Despite the impressive decline in U.S. workplace fatalities in 2009, the Occupational Safety and Health Administration (OSHA) is turning up the heat on employers by adding new tools to its enforcement toolbox. Solid waste companies and other employers need to be aware of these new developments.
On Oct. 1, OSHA implemented major changes to how it calculates penalties for violations. Although OSHA will continue to consider several factors in deciding each proposed citation penalty, the overall impact is likely to result in much higher fines for employers, which, after the comparatively laid-back Bush Administration OSHA, may be surprisingly steep.
Several administrative changes will make it more difficult to negotiate reductions in fines. For example, the time frame for considering an employer’s past safety history and whether a citation qualifies as a “repeat” citation will increase from three to five years. OSHA expects employers to pay between $3,000 and $7,000 for serious violations under its new penalty structure.
The maximum penalty reduction for small employers (25 or fewer employees) will be 40 percent (currently 60 percent). Medium-sized employers with 26 to 250 employees will also face smaller penalty reductions. A “good faith” penalty reduction will only be allowed if the employer has a written safety and health program.
Solid waste companies saw sharply higher OSHA penalties last year, with the average penalty assessed increasing to more than $1,500. The 2010 data has not been published yet, but a further rise is expected. These administrative changes virtually ensure that OSHA will assess even higher penalties in 2011 at solid waste employers.
OSHA issued new regulations this year governing hexalavalent chromium and the use of cranes and derricks in construction. Next year, OSHA is likely to propose or finalize several rules that will have a substantial impact on the solid waste industry. OSHA is revising the Hazard Communication Standard to make it consistent with international standards.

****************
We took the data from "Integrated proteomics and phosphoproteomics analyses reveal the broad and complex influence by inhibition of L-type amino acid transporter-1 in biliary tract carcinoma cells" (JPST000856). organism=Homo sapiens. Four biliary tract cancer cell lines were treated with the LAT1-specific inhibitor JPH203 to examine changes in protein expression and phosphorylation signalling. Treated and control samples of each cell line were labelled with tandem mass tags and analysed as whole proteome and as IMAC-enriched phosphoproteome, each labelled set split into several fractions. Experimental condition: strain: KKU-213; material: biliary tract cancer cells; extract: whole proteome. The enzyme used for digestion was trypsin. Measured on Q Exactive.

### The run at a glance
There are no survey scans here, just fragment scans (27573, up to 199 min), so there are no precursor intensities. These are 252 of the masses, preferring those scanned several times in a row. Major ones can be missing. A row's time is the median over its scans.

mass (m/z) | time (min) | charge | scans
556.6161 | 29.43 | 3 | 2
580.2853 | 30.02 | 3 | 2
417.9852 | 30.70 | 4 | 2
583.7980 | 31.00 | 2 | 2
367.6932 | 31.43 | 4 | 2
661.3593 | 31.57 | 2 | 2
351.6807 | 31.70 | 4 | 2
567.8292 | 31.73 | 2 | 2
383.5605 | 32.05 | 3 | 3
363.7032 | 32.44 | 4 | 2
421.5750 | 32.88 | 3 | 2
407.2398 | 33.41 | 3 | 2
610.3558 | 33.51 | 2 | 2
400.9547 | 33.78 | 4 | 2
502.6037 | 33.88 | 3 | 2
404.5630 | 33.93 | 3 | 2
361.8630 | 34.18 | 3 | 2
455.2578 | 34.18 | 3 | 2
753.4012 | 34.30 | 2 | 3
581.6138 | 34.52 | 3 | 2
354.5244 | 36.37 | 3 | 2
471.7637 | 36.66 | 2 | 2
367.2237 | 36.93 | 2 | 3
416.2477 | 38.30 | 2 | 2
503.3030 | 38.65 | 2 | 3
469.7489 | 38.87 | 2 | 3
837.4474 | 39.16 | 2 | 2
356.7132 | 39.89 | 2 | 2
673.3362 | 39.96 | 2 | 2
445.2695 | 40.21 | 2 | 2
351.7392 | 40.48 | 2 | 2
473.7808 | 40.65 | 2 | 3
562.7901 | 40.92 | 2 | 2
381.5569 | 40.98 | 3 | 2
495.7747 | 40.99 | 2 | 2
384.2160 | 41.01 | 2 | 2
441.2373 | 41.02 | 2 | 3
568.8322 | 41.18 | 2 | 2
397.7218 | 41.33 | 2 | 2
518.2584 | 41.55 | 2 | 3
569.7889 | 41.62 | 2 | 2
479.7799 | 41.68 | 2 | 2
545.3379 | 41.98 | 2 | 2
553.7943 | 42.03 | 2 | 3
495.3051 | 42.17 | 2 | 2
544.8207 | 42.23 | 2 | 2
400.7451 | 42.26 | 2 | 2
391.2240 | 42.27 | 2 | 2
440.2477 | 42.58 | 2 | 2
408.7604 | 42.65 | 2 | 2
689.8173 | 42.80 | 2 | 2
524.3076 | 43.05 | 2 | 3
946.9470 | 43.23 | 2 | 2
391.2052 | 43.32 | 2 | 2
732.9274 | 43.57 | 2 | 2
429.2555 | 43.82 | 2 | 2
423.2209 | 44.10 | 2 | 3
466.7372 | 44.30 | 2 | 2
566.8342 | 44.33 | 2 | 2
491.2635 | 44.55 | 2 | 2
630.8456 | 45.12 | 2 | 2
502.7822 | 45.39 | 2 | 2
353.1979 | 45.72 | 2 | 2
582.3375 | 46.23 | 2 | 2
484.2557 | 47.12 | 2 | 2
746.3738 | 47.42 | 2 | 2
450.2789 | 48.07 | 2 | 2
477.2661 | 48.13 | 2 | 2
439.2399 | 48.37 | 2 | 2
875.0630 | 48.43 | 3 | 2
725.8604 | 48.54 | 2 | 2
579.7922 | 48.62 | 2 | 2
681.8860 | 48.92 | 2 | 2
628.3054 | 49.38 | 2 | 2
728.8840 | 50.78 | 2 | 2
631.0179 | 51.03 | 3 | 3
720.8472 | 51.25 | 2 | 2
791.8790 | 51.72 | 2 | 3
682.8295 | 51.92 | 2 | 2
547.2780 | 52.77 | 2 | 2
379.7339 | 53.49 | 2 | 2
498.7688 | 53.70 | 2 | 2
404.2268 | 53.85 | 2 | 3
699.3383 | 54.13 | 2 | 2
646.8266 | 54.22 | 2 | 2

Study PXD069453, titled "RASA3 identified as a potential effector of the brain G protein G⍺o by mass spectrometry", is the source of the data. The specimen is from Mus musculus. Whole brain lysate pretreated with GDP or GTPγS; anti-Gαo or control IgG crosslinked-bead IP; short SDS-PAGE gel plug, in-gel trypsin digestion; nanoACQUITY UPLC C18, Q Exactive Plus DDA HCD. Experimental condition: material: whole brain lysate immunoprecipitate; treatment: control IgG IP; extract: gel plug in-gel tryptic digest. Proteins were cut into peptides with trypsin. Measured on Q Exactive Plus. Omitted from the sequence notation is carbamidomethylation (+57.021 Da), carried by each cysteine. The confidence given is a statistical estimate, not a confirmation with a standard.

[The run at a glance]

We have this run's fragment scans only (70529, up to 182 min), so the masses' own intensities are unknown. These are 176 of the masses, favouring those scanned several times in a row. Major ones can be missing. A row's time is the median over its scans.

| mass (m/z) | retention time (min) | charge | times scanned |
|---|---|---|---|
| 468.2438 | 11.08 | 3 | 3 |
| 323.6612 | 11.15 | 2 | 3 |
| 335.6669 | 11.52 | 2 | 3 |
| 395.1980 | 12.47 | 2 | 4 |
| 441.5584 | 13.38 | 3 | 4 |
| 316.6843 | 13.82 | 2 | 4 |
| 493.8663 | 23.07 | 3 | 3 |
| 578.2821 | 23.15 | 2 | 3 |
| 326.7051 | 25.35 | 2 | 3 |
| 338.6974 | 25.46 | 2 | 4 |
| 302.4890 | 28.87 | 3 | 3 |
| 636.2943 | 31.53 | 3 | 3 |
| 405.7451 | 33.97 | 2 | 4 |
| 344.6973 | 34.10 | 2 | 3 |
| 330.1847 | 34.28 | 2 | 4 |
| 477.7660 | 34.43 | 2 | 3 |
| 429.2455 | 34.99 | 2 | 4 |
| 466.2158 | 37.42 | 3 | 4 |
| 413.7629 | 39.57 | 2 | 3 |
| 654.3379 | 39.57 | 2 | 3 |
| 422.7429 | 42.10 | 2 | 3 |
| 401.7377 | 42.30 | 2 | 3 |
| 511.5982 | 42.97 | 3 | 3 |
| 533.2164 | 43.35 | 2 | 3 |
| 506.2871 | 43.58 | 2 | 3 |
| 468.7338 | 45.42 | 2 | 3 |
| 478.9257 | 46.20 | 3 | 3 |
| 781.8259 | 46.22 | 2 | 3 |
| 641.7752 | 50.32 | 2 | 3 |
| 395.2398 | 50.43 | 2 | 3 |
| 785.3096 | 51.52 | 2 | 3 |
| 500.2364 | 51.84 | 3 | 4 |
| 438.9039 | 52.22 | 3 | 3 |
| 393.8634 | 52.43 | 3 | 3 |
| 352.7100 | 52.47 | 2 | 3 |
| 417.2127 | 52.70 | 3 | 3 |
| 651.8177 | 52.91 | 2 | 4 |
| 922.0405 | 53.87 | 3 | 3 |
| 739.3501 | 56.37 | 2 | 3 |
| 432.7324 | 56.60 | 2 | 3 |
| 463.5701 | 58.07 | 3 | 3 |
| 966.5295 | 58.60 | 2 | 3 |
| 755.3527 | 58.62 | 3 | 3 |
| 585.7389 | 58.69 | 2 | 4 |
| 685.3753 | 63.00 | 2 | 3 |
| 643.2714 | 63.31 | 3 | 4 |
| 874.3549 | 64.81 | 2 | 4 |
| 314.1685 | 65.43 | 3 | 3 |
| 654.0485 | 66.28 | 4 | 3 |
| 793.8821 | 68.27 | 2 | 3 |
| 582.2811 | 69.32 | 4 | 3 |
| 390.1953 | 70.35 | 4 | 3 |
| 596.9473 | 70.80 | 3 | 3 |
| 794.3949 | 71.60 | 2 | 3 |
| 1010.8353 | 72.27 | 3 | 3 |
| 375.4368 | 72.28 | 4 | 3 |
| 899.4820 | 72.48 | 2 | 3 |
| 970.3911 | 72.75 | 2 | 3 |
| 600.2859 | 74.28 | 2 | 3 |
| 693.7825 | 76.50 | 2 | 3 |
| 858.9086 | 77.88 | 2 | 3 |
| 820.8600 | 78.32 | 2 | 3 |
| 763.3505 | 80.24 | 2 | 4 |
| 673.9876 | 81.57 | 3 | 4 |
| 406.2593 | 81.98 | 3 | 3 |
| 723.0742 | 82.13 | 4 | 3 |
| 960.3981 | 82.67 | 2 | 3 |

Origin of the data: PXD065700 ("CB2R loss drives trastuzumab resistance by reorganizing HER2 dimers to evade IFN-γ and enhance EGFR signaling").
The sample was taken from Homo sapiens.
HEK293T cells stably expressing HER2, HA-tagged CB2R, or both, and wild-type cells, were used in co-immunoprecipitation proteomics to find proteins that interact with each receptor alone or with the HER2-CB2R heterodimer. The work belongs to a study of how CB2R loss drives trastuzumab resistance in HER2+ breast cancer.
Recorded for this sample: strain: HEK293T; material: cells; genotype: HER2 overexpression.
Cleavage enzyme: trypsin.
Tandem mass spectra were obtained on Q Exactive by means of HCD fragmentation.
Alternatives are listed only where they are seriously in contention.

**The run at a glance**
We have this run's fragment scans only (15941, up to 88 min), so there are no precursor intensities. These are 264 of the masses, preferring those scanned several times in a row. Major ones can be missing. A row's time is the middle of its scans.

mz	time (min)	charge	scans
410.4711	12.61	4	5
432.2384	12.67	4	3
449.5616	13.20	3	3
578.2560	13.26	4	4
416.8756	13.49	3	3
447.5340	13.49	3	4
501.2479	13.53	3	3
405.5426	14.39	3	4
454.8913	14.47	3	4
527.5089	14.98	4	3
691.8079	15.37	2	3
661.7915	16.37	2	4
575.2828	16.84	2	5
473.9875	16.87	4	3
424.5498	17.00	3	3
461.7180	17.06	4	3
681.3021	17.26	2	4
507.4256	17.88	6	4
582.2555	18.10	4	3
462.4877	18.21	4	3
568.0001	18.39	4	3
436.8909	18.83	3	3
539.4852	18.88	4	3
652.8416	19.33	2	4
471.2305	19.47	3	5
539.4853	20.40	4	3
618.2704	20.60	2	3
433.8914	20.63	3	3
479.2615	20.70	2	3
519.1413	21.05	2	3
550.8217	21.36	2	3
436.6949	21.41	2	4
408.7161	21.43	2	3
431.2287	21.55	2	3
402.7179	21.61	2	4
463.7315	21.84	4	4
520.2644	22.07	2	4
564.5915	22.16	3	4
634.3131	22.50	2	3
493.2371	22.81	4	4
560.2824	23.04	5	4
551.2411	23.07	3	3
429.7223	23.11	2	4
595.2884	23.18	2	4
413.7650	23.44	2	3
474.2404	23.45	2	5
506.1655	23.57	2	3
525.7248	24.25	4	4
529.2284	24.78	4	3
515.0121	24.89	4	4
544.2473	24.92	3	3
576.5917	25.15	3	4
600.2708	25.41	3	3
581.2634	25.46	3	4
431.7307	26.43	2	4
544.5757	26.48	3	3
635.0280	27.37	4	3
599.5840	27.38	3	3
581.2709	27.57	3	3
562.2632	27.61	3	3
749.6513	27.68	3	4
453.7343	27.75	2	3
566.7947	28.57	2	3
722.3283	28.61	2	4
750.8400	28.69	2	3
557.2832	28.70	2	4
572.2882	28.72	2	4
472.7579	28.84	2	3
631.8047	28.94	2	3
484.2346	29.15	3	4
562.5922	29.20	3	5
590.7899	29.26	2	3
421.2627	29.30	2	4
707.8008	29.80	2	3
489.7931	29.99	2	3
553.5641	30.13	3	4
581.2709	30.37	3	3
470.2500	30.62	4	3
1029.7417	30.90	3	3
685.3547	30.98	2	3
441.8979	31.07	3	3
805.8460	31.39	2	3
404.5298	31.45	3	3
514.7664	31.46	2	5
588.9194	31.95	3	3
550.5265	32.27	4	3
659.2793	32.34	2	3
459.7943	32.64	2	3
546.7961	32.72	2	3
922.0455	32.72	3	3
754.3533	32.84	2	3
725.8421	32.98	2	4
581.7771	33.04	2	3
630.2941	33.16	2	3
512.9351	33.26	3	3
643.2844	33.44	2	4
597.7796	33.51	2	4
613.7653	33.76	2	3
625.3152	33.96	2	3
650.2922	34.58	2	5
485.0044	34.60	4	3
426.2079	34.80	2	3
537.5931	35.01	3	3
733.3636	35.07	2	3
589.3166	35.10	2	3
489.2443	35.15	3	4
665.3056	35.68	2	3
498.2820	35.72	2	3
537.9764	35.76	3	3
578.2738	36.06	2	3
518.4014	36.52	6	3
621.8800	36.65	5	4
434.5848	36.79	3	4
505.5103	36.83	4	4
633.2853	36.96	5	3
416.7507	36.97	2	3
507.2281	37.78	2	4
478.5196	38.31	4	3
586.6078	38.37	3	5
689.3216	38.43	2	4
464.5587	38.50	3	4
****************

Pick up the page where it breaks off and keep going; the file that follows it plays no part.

The agency intends to propose regulations addressing combustible dust in 2011 and thinks solid waste disposal facilities should be covered by these regulations, which could be both costly and difficult for many transfer stations and recycling facilities to comply with.
Perhaps most importantly, OSHA held stakeholder meetings this summer to gather information that will be used to propose a rule requiring employers to implement an Injury and Illness Prevention Program (I2P2). This proposal, which will require most employers to develop a written plan for preventing workplace injuries and illnesses, will likely lead to a major battle with business groups next year.
The Occupational Health and Safety Review Commission recently upheld OSHA’s multi-employer citation policy. This allows OSHA to cite an employer for workplace safety violations — even when that employer does not have any employees at the site — if that employer “controls” working conditions and is responsible for safety. Some solid waste facilities could be vulnerable to citations under this revived OSHA policy.
OSHA is taking its duty to protect employees very seriously, and so should you. More than 4,300 workers died in 2009, and OSHA is committed to aggressively enforcing existing rules, issuing new regulations and imposing higher fines. Employers should evaluate their safety and health programs and ensure full OSHA compliance, as the changes in OSHA’s penalty calculations are expected to at least double the average penalties for violations. Don’t wait until you have an accident or an injury, or until the OSHA inspector arrives, to get serious about OSHA compliance. Start now.
David Biderman is general counsel for the National Solid Wastes Management Association. He oversees the organization's safety programs.
Opinions in this column do not necessarily reflect those of the National Solid Wastes Management Association or the Environmental Industry Associations. E-mail the author at firstname.lastname@example.org.